Starwood left with a new perspective and a clear idea of how she needed to focus at work. “Of course, it’s not like everything has changed overnight, but now I’m confident I can improve — and I’m working to become a leader, not just a boss.”

Here’s a similar story from another program alum: Like many first-time managers, Alisha Atlas-Corbett was promoted because she was successful as an individual contributor and was tackling a range of new challenges in her new role.

But she found that leading people required additional skills, like coaching. She wasn’t sure what to do.

This is common. All too often, new managers don’t fully understand the essential roles that every successful professional must play, which require a different skillset and mindset.

Like Starwood, she took Maximizing Your Leadership Potential, too. For Atlas-Corbett, learning about different working styles and having the chance to talk to and learn from others going through similar experiences had great value.

The personalization was important, too. “The CCL focus was on knowing who you are,” she says. “We learned how to use our existing strengths and energy and repurpose them, and to try new things to better handle our challenges.”

First-time managers need to hear this overriding message: What got you promoted won’t make you successful at the next level.

Developing leaders, not just bosses, requires that organizations help new managers to increase their self-awareness and understand the behaviors needed to lead a team of others. It’s all part of helping set first-time leaders up for success.

Ready to Take the Next Step?

If your organization is serious about ensuring your new managers understand the difference in a boss vs. leader, then explore our new manager courses for this leader level, including and most especially Maximizing Your Leadership Potential, our core program for first-level managers to help them develop the self-awareness and skills required to effectively lead people and projects.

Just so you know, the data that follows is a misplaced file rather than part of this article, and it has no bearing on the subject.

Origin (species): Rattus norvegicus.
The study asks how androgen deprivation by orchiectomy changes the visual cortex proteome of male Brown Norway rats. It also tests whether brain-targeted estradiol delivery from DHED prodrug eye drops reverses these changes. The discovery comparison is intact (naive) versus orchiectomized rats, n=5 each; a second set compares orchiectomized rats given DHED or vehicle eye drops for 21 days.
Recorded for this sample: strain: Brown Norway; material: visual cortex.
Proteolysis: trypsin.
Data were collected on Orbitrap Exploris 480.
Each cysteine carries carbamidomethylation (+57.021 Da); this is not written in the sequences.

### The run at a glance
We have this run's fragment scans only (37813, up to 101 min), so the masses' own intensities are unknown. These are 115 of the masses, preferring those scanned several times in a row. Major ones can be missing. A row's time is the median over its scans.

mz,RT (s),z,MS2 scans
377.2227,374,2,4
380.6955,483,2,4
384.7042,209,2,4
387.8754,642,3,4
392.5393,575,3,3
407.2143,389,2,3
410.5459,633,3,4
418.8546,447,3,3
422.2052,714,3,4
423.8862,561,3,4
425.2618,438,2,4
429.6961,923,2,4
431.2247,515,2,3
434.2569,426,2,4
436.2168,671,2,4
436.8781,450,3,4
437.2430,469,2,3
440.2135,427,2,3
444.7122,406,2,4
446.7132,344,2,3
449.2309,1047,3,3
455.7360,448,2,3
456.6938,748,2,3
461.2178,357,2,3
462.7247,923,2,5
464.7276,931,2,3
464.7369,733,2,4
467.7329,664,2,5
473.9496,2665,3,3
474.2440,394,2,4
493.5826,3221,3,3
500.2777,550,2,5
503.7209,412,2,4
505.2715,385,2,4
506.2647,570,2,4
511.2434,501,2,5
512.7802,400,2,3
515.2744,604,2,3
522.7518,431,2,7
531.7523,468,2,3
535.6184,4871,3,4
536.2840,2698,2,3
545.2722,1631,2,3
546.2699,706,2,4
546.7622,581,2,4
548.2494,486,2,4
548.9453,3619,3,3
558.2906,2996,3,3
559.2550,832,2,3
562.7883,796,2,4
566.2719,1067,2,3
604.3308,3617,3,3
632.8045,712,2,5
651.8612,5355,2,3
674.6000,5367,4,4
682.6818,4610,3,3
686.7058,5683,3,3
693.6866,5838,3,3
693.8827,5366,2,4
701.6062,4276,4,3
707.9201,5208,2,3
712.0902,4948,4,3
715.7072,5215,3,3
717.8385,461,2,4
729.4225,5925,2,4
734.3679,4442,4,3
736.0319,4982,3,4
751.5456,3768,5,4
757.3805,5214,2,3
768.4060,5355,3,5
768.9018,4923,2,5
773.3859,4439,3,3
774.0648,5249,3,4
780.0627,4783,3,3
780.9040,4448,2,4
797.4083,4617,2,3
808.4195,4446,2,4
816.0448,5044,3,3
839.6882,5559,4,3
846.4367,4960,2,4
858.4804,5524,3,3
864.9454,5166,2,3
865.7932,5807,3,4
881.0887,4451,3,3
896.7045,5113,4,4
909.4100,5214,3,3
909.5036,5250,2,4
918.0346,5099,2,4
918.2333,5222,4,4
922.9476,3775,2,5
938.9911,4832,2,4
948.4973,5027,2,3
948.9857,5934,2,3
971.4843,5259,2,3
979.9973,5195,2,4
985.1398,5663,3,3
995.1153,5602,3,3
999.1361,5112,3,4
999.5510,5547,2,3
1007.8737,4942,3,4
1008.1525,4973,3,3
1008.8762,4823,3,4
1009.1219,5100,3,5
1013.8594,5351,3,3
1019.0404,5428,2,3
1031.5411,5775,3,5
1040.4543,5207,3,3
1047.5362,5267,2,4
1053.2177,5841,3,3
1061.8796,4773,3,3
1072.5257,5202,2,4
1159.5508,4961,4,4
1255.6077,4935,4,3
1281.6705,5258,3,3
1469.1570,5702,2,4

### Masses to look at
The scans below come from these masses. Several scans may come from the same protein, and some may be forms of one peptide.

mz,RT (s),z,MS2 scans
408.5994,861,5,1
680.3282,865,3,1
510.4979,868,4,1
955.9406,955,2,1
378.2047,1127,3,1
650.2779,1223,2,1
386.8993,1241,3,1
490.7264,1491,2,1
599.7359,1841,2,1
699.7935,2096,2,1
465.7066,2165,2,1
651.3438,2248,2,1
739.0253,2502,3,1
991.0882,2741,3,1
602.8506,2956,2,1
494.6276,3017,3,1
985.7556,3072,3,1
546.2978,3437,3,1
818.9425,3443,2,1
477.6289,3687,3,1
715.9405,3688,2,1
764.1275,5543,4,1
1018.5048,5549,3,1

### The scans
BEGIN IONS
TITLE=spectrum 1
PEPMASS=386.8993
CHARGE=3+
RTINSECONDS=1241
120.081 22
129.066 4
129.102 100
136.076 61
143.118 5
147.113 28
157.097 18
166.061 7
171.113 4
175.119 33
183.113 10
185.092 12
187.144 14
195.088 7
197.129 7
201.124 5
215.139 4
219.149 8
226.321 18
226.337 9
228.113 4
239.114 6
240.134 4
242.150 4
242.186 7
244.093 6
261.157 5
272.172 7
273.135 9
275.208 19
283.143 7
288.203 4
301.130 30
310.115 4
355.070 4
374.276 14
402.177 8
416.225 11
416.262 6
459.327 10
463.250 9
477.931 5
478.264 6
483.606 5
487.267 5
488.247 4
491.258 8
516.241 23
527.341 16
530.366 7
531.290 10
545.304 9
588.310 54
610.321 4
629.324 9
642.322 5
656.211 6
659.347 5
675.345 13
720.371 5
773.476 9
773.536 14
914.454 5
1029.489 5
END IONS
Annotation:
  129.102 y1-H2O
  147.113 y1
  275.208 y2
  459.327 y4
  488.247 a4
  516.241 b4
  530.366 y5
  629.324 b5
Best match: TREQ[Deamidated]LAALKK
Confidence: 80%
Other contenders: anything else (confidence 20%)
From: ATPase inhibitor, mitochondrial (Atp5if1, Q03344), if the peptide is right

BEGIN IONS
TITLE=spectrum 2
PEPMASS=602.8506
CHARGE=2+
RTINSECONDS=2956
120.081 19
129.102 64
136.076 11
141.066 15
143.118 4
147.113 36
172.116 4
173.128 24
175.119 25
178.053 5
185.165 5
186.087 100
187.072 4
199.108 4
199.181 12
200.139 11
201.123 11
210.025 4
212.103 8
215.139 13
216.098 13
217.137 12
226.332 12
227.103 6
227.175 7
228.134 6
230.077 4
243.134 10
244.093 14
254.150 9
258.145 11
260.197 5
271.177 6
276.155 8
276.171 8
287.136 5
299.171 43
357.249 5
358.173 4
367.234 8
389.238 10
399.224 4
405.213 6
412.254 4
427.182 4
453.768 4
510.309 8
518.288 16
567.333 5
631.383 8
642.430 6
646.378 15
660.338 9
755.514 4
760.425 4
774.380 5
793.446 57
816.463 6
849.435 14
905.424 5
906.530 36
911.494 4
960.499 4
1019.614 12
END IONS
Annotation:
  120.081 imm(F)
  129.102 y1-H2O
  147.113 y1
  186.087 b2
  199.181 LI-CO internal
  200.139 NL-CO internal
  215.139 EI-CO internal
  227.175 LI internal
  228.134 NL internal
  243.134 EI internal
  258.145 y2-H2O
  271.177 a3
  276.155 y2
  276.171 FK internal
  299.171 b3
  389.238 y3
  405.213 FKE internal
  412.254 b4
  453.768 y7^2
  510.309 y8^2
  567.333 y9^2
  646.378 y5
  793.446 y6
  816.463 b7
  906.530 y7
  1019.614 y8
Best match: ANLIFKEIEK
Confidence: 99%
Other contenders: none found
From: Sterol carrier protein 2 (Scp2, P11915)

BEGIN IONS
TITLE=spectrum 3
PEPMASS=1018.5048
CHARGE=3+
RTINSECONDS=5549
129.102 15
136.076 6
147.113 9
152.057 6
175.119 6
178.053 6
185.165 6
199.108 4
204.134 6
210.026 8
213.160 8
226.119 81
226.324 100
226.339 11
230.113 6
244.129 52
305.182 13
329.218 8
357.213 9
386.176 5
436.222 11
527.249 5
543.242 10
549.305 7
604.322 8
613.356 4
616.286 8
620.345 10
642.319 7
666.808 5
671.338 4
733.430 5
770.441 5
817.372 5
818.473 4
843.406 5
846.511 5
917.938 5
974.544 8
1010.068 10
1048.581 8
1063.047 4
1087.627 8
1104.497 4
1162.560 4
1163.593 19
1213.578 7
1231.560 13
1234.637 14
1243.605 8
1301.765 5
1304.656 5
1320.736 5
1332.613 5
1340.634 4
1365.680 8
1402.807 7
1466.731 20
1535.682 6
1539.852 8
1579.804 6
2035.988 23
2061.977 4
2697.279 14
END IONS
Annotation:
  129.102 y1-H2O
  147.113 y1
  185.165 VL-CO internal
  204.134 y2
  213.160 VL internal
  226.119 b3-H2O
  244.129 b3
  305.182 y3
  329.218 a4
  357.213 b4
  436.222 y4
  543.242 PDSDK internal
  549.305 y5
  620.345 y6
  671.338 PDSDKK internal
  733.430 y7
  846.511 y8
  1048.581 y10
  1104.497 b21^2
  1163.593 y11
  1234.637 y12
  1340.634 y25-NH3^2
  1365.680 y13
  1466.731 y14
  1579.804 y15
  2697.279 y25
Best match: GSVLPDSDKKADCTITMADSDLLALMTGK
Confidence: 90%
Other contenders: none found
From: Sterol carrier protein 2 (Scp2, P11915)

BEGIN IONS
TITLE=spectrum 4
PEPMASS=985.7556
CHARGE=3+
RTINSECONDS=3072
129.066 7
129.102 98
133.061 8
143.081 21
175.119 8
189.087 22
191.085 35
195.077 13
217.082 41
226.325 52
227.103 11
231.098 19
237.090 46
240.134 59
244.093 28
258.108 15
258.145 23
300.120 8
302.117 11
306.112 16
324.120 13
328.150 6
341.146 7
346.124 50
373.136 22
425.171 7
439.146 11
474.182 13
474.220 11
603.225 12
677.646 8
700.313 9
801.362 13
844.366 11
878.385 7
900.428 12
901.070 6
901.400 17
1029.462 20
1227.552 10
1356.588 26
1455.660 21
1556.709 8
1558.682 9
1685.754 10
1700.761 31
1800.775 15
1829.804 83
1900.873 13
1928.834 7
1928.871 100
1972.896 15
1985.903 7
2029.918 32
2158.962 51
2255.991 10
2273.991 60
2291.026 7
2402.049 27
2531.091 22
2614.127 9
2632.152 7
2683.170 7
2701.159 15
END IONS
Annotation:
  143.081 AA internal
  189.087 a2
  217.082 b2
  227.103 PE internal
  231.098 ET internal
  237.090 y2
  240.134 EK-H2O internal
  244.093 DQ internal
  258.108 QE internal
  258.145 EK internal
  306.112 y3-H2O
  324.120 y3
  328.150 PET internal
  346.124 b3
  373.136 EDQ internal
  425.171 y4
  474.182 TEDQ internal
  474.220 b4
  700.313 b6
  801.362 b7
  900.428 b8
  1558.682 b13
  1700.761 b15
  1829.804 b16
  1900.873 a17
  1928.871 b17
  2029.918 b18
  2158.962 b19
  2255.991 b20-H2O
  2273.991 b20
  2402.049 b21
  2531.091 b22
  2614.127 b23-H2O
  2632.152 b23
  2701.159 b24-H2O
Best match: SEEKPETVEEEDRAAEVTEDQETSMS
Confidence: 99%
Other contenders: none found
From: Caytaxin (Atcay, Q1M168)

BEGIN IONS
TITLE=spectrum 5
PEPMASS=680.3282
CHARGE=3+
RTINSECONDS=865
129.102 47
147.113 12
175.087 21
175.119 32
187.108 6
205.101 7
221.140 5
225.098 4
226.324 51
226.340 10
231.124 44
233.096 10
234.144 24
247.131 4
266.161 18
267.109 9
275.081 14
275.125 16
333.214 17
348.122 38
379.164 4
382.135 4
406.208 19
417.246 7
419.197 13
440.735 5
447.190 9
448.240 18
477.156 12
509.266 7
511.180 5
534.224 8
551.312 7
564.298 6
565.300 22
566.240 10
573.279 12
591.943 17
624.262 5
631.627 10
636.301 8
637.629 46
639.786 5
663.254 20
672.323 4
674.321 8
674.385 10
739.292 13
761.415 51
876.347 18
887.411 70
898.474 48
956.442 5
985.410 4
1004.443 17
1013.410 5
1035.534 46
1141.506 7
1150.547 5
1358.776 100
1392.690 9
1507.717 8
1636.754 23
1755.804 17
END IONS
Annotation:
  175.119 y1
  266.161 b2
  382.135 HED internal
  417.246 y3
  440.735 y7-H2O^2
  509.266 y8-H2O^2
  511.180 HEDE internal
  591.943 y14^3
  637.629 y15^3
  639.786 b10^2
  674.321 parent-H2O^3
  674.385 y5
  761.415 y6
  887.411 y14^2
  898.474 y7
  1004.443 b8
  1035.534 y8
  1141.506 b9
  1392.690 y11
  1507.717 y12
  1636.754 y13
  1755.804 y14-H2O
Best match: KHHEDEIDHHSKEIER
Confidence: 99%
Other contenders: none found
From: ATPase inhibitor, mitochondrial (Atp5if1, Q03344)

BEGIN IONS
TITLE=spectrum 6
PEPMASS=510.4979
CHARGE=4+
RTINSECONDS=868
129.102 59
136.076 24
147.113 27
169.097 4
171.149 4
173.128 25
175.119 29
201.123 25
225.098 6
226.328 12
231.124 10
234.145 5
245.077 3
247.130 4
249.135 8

• Published February 1, 2021
  • 4 Minute Read

Based on Research by

Bill Gentry
Bill Gentry
Former Director, Leadership Insights & Analytics and Senior Research Scientist

Bill’s research at CCL focused on examining what leaders, particularly first-time managers, can do to be successful in their work and life, and to avoid derailment. He’s the author of Be the Boss Everyone Wants to Work For: A Guide for New Leaders and co-author of the guidebook Developing Political Savvy.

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About CCL

The Center for Creative Leadership (CCL)® is a top-ranked, global, nonprofit provider of leadership development and a pioneer in the field of global leadership research. We know from experience how transformative remarkable leaders really can be.

Over the past 50 years, we’ve worked with organizations of all sizes from around the world, including more than 2/3 of the Fortune 1000. Our hands-on development solutions are evidence-based and steeped in our work with hundreds of thousands of leaders at all levels.